The Beths’ front woman Elizabeth Stokes has one of those appealing, unassuming singing voices that conveys the illusion that she’s merely talking most of the time. The fact that she accomplishes this in the midst of something so noisy and melodic makes the effect all the more fetching. At their best this New Zealand foursome is deliriously likable.

“Silence is Golden” is the Beths at their most frenetic, which right away is a bit of a wink in a song with this particular title. Stokes sings of craving quiet in a too-loud world while her band crashes their way through two minutes and fifty-five seconds of hepped-up power pop, with its emphatic, punctuating drumming and scratchy guitar work. And it’s only fitting somehow that a song about the joys of silence leads into a clamorous guitar solo (2:03): 20 seconds of madcap squalling that will make your head spin.

“Silence is Golden” is the third of 12 tracks on the Beths’ new album, Expert in a Dying Field, all of which is worth hearing. Check it out, and buy it in a variety of formats if you like it, via Bandcamp. MP3 again via KEXP.

“Loved Out” – Albert Shalmers

Melodic flair w/ old-school production

“Loved Out” – Albert Shalmers

“Not a social media guy” by his own admission, Albert Shalmers is committed to the music in an old-school kind of way. He writes, plays all the (actual) instruments, records and mixes himself, and at the same time steers away from what he deems “modern production tricks,” which can make songs sound “boring and flat” and in any case don’t help you as a musician, he says. I don’t at all disagree, while adding that there could be a chicken-or-egg thing going on here in that the people who lean too heavily on “production tricks” may be doing so because the songs they are capable of writing and performing are uninteresting and uninspiring to begin with.

I, meanwhile, completely appreciate another old-school method Shalmers employs, which is reaching out with a personal email and then backing it up with a song that speaks for itself, minus any long-winded narrative about why he wrote it and the many layers of deep personal significance it has. Everybody has a story; not everybody has a good song.

“Loved Out” is indeed a nifty piece of work, marrying melodic flair to a lyrical deftness that strikes my ear as particularly refreshing: the song delivers its lines in absorbable nuggets, allowing the ear either to tune in to catch the developing story (there is one) or to take in passing phrases that feel meaningful on their own. In either case, the words are powered by three separate, equally strong melodies–in the verse, the chorus, and (talk about old school), a genuine bridge (starting at 2:06) with its own melodic hook.

I could quibble with one or two production moments here–probably the inevitable result of being a bit too much on your own?–but on the other hand I really appreciate some of his choices, such as the wall of backing vocals that suddenly reinforces the hook at 1:17. The fact that the song works on two levels–Shalmers notes that it’s actually about his love-hate relationship with the 21st-century music business–is a bonus. I’m glad that he had the wherewithal to transform his “loved out” feeling into something this worthy and appealing.

After spending some number of years as a session musician in Toronto, Shalmers has recently begun writing and recording his own music. “Loved Out” is his third single to date. He hopes to have an album out by year’s end. MP3 courtesy of the artist.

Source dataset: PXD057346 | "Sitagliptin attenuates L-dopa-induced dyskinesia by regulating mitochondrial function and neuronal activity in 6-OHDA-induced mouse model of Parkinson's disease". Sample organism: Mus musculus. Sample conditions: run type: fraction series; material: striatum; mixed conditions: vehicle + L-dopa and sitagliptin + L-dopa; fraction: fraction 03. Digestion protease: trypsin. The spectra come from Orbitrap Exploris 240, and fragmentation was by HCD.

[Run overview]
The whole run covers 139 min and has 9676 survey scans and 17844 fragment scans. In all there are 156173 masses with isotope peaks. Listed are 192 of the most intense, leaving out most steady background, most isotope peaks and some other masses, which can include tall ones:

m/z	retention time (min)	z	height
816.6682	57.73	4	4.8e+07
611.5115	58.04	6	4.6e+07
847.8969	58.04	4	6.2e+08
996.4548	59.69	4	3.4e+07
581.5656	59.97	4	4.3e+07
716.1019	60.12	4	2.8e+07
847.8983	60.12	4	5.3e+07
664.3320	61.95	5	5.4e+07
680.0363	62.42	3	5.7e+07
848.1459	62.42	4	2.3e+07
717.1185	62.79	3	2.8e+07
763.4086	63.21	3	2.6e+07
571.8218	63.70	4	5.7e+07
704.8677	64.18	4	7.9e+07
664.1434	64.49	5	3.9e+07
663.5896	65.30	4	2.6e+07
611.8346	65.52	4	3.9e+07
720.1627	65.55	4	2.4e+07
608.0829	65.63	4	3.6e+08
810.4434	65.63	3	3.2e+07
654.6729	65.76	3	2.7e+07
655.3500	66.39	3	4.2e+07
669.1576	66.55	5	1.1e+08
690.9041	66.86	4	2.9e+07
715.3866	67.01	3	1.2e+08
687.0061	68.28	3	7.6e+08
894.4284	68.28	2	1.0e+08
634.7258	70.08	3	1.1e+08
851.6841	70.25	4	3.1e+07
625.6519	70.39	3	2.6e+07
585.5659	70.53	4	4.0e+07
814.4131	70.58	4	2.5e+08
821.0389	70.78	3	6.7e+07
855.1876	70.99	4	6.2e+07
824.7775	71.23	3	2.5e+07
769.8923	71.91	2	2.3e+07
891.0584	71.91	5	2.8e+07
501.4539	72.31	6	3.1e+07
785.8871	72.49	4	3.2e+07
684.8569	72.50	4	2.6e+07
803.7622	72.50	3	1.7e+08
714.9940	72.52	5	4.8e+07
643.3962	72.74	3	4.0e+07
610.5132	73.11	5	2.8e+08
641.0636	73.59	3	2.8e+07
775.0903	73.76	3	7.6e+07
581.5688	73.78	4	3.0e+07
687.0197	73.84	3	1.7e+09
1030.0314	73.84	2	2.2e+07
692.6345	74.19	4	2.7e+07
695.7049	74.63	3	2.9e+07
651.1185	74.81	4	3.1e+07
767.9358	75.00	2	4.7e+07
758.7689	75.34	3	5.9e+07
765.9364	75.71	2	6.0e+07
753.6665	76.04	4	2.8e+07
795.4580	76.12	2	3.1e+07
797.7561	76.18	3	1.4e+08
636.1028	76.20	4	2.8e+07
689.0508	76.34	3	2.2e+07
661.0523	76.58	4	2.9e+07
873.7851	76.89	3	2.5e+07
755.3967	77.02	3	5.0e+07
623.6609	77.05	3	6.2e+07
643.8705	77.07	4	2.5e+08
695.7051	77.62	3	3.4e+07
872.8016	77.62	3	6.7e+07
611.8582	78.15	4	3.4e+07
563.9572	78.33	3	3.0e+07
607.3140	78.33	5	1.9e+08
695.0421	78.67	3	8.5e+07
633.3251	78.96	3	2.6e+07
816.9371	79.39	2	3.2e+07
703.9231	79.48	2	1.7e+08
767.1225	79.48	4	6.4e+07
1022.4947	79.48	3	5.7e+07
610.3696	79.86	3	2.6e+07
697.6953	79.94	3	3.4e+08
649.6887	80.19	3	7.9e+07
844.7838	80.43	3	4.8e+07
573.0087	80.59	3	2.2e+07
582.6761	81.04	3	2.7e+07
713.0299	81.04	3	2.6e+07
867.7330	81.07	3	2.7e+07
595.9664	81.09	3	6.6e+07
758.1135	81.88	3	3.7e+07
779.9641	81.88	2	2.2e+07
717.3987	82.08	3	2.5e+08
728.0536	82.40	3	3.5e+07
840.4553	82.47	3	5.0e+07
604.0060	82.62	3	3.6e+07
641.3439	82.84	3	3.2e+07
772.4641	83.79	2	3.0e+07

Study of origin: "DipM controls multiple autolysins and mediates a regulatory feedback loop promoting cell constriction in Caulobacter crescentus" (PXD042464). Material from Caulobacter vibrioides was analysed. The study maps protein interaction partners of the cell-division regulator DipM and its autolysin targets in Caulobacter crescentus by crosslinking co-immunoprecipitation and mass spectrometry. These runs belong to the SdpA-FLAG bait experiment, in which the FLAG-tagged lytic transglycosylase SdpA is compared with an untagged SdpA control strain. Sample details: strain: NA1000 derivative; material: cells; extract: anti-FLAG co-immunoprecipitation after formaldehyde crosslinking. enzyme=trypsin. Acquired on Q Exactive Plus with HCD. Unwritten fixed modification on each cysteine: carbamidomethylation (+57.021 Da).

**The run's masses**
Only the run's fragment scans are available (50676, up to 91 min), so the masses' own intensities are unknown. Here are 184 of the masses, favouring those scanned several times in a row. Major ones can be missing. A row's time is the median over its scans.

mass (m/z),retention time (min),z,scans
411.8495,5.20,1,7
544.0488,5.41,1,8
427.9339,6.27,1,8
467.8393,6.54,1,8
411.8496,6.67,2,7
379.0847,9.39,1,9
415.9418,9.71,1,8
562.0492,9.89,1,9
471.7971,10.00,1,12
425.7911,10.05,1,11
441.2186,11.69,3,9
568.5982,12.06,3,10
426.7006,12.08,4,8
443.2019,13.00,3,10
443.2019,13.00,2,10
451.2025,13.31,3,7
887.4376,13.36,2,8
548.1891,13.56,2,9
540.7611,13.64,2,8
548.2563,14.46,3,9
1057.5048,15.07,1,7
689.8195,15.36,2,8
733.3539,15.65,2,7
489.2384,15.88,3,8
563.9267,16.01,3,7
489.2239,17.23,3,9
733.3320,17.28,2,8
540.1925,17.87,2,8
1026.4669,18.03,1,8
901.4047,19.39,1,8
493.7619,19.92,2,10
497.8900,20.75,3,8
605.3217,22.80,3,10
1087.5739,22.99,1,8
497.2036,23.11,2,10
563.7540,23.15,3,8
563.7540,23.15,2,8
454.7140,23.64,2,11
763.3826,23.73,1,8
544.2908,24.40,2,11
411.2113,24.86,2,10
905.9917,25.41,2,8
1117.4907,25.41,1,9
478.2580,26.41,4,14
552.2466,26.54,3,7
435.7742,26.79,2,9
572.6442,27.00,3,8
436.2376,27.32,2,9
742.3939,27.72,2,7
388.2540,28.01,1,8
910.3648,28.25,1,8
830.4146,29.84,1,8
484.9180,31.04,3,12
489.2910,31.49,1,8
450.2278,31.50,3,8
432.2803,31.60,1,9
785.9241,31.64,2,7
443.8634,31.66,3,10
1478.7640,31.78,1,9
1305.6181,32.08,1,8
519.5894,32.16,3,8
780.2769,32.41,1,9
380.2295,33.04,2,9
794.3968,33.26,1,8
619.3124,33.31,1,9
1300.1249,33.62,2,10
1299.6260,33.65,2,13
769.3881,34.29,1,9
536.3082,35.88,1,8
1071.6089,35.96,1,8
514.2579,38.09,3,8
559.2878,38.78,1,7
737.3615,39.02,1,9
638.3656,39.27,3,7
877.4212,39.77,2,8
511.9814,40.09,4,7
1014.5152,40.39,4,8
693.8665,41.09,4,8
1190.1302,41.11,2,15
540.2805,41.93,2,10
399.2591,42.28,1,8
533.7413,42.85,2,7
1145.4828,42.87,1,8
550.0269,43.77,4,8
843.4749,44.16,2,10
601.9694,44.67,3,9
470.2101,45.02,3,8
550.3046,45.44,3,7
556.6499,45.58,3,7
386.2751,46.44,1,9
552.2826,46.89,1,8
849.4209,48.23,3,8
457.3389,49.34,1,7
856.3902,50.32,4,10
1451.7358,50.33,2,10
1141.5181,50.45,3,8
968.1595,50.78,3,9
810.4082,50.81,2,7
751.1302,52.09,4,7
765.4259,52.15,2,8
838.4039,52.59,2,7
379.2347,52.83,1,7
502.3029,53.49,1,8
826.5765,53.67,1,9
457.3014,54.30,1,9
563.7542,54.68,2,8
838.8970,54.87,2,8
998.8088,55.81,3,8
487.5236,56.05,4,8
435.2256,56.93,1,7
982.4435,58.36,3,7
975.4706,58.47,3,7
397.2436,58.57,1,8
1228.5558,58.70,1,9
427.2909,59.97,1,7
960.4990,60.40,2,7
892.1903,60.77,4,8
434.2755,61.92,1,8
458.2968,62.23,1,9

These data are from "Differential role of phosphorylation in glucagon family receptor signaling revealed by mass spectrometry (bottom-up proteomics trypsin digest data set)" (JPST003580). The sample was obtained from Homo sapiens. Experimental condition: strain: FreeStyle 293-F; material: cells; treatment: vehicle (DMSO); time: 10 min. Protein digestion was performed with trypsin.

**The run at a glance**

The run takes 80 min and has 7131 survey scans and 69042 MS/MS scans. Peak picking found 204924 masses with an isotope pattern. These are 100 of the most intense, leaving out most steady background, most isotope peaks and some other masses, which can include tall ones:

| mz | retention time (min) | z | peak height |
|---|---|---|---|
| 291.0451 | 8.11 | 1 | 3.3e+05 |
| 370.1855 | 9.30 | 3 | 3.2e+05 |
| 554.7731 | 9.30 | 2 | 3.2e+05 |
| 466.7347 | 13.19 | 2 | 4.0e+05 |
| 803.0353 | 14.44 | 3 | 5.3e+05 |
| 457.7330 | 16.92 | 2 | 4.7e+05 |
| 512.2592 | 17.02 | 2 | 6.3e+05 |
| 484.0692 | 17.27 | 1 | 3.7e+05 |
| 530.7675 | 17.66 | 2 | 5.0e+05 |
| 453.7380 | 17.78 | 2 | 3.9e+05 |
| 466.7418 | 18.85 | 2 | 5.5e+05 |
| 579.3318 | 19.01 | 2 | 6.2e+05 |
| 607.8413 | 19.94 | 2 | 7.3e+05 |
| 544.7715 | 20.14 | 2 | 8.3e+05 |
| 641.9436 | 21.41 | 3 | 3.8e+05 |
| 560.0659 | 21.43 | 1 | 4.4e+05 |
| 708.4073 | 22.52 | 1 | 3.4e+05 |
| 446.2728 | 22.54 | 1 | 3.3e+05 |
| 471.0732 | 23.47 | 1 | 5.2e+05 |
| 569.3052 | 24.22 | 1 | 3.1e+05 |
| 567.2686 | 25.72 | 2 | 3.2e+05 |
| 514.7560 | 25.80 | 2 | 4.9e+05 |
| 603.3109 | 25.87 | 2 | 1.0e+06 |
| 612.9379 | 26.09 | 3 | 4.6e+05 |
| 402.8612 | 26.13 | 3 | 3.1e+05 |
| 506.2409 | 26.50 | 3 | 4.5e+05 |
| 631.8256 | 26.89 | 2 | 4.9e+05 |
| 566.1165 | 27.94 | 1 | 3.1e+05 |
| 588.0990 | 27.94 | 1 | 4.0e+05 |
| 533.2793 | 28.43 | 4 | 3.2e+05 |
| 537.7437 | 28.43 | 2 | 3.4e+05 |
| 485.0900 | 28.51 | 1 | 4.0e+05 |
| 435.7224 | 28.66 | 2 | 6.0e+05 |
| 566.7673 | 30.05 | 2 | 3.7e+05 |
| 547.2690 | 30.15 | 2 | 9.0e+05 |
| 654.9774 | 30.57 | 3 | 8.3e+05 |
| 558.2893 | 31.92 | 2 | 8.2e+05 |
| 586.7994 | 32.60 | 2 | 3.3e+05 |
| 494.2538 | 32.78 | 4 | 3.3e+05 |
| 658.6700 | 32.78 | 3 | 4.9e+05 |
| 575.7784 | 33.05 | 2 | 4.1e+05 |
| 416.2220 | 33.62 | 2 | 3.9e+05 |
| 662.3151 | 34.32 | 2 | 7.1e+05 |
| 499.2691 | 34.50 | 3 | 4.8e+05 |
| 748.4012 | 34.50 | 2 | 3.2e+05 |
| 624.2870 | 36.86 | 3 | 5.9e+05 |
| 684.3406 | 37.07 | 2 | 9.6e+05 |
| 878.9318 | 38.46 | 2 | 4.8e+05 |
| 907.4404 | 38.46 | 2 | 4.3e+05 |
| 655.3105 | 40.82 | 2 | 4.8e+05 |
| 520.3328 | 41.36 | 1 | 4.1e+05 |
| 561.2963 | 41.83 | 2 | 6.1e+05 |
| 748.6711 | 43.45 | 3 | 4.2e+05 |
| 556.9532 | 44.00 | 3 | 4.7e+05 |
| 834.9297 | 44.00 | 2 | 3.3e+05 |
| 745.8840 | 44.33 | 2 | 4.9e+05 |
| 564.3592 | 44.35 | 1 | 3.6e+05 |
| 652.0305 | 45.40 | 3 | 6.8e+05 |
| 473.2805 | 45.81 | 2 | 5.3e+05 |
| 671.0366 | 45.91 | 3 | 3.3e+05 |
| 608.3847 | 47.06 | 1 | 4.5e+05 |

“Sunday” – Sea Lemon

Sprightly air, melancholy center

“Sunday” – Sea Lemon

Shall we pretend, at least for the length of time it takes to read a couple of paragraphs, that we are here for the music, for the way it makes us feel, the alchemy involved in the interaction of melody and chords and arrangements of sound with our own individual physical and metaphysical presence? We are here, in other words, for the inner experience of listening versus the outer experience of posturing, marketing, keeping up with what’s “trending” and who’s “rising” and all of that technology-induced bullshit. Oh I know the social-media hustling is (sadly) its own real thing that plenty of people are caught up in, some quite happily, but that doesn’t make it reasonable or humane or (more to the point) remotely music-oriented. Just stream the song, and download if you’d like to. You don’t have to share it, you don’t have to tell anyone else what you’re doing. Just have your own experience; enjoy the internal adventure instigated by a wonderful song.

And “Sunday” is indeed a wonderful song, its sprightly, Cure-ish air belying a melancholy center. One of the song’s signature musical moves is how consistently the lyrics enter past the first beat of the measure. There must be a music-theory name for this but in any case the ongoing effect is both engaging–your ear is unconsciously anticipating a melody once the measure starts without it–and subtly bittersweet, for the same reason. It happens throughout the song but most prominently in the chorus (first heard at 0:42), where the initial hook is the bouncy guitar line, its six careful notes filling up two measures and then the first beat of the third before the lyrics rush in. I’ll point your ear as well to the satisfying way the nearly one-note vocal melody feels like the ideal response to the guitar’s prelude.

Sea Lemon is the musical alias of Seattle singer/songwriter Natalie Lew. “Sunday” is her debut single, self-released; an EP is expected some time later this year. MP3 via KEXP.